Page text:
As lawmakers head into a special legislative session this month, Secretary of State Laurel Lee is asking a federal court to stay a case that argues judges should define Florida’s new congressional districts.

Lee filed a motion Friday in U.S. District Court in Tallahassee seeking a stay of a federal lawsuit filed March 11 by the groups Common Cause Florida and FairDistricts Now and five voters.

The motion came three days after Governor Ron DeSantis called a special legislative session from April 19-22 to try to reach an agreement on new congressional districts as part of the decade-long redistribution process.

Lee’s attorneys also pointed to a similar lawsuit filed last month in state court in Leon County. They said the state court — rather than the federal court — should handle the redistribution if the Legislature does not produce a Congressional card.

The motion stated that “all three branches of state government are currently and will be dealing with redistribution.”

“A reprieve is appropriate to allow the political branches to do their job,” the motion reads. “After all, the Florida Legislature is constitutionally responsible for redistributing the state’s congressional districts.”

The state and federal lawsuits were filed after DeSantis said he would veto a congressional redistricting plan passed by the Legislative Assembly. The plaintiffs argued, in part, that a standoff between DeSantis and lawmakers was damaging the chances of reaching an agreement on a map — and that judges should step in to ensure revamped districts are defined before the election of This year.

DeSantis vetoed the legislative plan on Tuesday, while calling the special session.

In a document filed Thursday, the plaintiffs in the federal lawsuit indicated they would oppose a stay. The document states that the plaintiffs and a group of potential intervenors in the case “believe that the legislative deadlock, which began this action, remains the status quo. Based on public statements by the Governor and the Legislature, there is no reason to believe that the positions of the Legislature or the Governor have changed, nor to expect the impasse to be resolved when the extraordinary session convened from 19 to 22 April. 2022. In the view of plaintiffs and proposed interveners, time is running out and the (federal) court should be ready to put a map in place as soon as possible after the close of the special session.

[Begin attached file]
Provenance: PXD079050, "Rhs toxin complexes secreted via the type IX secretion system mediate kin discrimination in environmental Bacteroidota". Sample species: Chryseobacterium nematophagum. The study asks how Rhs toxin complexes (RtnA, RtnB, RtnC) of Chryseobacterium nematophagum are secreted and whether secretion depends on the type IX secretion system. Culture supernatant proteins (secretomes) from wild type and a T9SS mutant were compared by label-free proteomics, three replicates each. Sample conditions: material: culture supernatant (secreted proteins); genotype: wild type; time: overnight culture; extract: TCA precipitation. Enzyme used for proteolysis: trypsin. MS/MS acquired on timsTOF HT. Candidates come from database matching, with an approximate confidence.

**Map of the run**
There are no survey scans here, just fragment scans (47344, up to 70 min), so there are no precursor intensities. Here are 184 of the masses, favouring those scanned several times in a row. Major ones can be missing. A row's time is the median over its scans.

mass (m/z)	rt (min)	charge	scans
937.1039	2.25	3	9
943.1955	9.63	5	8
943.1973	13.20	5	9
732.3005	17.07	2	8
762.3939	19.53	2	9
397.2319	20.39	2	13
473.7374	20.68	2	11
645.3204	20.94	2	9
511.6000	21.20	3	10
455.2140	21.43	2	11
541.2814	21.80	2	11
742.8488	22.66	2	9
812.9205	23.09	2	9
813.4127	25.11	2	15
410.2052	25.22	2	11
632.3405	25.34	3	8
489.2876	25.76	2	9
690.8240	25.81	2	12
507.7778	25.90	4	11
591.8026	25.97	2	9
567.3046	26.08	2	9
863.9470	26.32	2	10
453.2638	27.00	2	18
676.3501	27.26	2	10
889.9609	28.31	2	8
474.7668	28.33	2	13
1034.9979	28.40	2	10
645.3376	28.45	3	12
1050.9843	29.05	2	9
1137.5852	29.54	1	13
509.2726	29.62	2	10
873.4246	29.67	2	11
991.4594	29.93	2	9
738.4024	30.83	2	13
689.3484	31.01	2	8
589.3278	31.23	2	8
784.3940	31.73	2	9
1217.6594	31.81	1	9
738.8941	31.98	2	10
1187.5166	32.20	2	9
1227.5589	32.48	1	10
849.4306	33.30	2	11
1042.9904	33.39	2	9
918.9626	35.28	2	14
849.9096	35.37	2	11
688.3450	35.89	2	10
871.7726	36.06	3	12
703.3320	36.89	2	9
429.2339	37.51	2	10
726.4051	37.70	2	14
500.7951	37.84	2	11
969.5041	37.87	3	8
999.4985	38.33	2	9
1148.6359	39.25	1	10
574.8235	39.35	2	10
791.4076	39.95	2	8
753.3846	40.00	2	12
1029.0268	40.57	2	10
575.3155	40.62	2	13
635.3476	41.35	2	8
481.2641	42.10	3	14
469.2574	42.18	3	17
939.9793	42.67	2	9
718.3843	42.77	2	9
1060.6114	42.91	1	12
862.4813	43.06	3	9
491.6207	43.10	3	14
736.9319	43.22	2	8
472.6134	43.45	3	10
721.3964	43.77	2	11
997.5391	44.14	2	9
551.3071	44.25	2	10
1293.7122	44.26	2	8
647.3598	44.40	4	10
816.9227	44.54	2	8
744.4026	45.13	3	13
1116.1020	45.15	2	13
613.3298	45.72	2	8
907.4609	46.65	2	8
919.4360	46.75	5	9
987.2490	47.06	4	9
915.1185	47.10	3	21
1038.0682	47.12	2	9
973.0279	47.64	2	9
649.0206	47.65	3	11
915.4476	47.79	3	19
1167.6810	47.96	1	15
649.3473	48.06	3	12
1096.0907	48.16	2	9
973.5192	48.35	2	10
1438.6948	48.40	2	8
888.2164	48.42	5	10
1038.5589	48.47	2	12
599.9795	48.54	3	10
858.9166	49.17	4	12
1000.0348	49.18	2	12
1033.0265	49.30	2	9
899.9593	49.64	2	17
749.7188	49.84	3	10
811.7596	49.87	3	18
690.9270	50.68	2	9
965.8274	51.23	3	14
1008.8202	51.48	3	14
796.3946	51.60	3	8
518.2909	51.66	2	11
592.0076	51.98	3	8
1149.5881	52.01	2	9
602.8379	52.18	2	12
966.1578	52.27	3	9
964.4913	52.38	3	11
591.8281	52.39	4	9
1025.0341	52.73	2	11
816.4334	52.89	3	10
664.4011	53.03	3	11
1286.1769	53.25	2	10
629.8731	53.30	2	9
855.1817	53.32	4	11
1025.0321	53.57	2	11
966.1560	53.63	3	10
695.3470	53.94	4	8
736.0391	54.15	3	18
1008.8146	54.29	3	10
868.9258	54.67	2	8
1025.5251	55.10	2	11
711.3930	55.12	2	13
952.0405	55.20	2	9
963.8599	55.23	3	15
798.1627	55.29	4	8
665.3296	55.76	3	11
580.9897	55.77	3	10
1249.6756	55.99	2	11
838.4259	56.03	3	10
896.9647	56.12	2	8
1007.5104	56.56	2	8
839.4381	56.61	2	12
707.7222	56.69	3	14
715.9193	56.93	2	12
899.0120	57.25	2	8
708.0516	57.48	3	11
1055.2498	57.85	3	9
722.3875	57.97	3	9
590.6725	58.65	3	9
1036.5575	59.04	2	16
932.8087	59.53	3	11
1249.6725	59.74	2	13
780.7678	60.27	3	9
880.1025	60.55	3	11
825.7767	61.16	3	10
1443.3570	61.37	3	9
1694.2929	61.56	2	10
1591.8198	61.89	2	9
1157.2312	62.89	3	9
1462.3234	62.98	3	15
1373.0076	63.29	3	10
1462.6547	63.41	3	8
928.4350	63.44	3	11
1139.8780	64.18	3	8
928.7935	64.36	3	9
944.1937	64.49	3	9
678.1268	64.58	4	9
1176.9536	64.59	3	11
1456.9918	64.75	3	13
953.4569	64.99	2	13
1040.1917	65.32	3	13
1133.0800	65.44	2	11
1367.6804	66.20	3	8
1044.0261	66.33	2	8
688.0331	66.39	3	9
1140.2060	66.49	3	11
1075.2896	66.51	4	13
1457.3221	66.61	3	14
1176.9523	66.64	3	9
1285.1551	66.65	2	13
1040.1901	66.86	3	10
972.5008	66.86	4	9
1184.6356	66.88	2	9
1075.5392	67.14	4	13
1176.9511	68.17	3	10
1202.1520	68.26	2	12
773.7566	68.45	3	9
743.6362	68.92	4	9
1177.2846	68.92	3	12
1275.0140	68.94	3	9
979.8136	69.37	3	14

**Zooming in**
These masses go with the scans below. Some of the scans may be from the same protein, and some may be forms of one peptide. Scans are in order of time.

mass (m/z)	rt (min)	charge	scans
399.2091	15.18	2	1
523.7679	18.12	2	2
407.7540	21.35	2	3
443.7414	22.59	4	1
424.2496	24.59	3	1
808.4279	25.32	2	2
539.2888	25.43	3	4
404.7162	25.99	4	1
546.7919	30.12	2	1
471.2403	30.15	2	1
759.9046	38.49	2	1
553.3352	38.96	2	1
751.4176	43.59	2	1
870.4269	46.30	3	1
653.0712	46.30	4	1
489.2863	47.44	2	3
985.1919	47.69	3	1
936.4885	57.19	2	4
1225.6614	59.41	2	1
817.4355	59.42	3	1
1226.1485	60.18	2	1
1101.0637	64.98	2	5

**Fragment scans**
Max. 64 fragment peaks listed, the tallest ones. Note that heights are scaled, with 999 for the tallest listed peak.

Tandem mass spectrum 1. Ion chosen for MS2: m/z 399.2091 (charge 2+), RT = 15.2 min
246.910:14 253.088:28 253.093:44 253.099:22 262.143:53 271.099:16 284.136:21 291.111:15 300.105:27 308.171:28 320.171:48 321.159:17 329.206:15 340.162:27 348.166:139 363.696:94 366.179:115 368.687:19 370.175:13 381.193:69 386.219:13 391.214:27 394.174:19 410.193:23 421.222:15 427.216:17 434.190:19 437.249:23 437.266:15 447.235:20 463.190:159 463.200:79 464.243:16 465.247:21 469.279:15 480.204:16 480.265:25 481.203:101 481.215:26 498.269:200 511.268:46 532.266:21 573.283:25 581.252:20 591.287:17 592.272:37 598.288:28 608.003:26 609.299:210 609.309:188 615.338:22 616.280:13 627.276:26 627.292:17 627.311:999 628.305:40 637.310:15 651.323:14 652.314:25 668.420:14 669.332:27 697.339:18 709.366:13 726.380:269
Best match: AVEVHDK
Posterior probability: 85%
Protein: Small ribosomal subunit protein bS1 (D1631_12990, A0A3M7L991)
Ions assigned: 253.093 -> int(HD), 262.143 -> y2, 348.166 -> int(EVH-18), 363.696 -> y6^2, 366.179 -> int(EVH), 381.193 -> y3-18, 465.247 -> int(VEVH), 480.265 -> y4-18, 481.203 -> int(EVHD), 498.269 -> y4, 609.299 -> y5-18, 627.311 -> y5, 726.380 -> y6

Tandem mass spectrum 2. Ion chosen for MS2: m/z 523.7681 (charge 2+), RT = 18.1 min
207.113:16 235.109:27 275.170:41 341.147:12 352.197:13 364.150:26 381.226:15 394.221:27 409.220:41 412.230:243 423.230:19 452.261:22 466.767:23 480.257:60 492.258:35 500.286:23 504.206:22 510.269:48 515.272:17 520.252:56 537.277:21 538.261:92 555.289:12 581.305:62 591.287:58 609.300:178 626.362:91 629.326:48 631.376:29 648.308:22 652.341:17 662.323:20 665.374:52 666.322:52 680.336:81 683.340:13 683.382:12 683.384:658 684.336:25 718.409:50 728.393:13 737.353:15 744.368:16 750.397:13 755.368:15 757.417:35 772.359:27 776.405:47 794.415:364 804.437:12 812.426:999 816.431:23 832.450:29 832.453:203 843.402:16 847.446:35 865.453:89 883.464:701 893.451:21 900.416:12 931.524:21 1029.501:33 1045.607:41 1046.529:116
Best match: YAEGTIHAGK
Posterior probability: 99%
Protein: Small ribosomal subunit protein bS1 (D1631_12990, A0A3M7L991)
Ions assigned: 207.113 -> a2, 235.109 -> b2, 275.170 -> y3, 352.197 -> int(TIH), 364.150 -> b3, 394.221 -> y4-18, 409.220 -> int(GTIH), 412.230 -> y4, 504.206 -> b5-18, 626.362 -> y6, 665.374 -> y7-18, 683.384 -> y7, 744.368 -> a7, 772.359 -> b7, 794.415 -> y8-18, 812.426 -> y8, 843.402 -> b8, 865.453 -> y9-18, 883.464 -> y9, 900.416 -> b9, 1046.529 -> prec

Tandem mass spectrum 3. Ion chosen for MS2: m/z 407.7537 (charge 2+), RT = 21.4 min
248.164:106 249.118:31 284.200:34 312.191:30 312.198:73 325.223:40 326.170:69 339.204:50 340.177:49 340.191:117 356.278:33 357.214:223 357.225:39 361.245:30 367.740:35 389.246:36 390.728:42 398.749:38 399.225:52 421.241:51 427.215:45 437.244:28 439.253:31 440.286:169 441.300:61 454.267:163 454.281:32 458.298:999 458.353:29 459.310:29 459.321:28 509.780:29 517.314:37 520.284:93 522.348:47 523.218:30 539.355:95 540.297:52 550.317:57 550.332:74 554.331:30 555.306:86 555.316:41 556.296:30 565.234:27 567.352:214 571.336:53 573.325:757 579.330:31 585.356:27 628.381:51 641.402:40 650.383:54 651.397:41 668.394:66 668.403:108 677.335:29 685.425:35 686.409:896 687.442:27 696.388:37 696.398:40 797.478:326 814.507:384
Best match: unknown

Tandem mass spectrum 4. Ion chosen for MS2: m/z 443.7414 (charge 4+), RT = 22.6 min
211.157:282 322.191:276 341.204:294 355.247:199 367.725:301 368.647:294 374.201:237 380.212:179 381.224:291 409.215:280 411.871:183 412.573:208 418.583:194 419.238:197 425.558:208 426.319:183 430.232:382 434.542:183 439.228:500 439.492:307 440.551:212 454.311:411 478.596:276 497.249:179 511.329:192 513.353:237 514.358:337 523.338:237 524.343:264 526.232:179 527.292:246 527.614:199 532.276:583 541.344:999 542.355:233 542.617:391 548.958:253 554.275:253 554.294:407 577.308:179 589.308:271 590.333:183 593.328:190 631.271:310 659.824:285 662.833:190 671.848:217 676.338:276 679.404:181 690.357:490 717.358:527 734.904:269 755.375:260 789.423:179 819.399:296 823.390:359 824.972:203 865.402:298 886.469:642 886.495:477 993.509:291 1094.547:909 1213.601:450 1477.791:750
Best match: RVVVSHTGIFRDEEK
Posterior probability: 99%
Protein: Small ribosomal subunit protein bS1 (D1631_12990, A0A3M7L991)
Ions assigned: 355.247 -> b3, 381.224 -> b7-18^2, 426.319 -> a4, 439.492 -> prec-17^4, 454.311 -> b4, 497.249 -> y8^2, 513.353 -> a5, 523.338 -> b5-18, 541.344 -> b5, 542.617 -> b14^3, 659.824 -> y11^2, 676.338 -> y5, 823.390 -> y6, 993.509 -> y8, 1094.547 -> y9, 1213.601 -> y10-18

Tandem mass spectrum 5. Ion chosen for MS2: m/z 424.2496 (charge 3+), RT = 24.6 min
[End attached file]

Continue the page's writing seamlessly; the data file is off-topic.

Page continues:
The Federal Court is scheduled to hold a case management conference on Monday that will likely involve a series of timing issues and other procedural issues in the case.

Last month, William Pryor, Chief Justice of the 11th U.S. Circuit Court of Appeals, appointed U.S. District Judge Allen Winsor, U.S. District Judge Mr. Casey Rodgers and Appeals Judge Adalberto Jordan to handle the trial. Pryor wrote that federal law requires a three-judge panel in such situations, although the panel may decide later that it should not have been appointed.

The plaintiffs filed a motion Tuesday asking Winsor to drop out of the case because he represented the Florida House on a series of redistricting issues from 2005 to 2013 while an attorney in private practice.

In a response Friday, Lee’s attorneys disputed whether Winsor should recuse himself from the case. Lee is the named defendant in the federal lawsuit after DeSantis and the legislative leaders were dropped as defendants.

“Specifically, Judge Winsor was not an attorney in this case regarding Florida’s need for a new congressional map due to the 2020 decennial census results,” Lee said in his response. “Rather, Judge Winsor has acted as counsel in different cases, long since resolved, none of which involve misdistribution or misdistribution based on the 2020 decennial census.”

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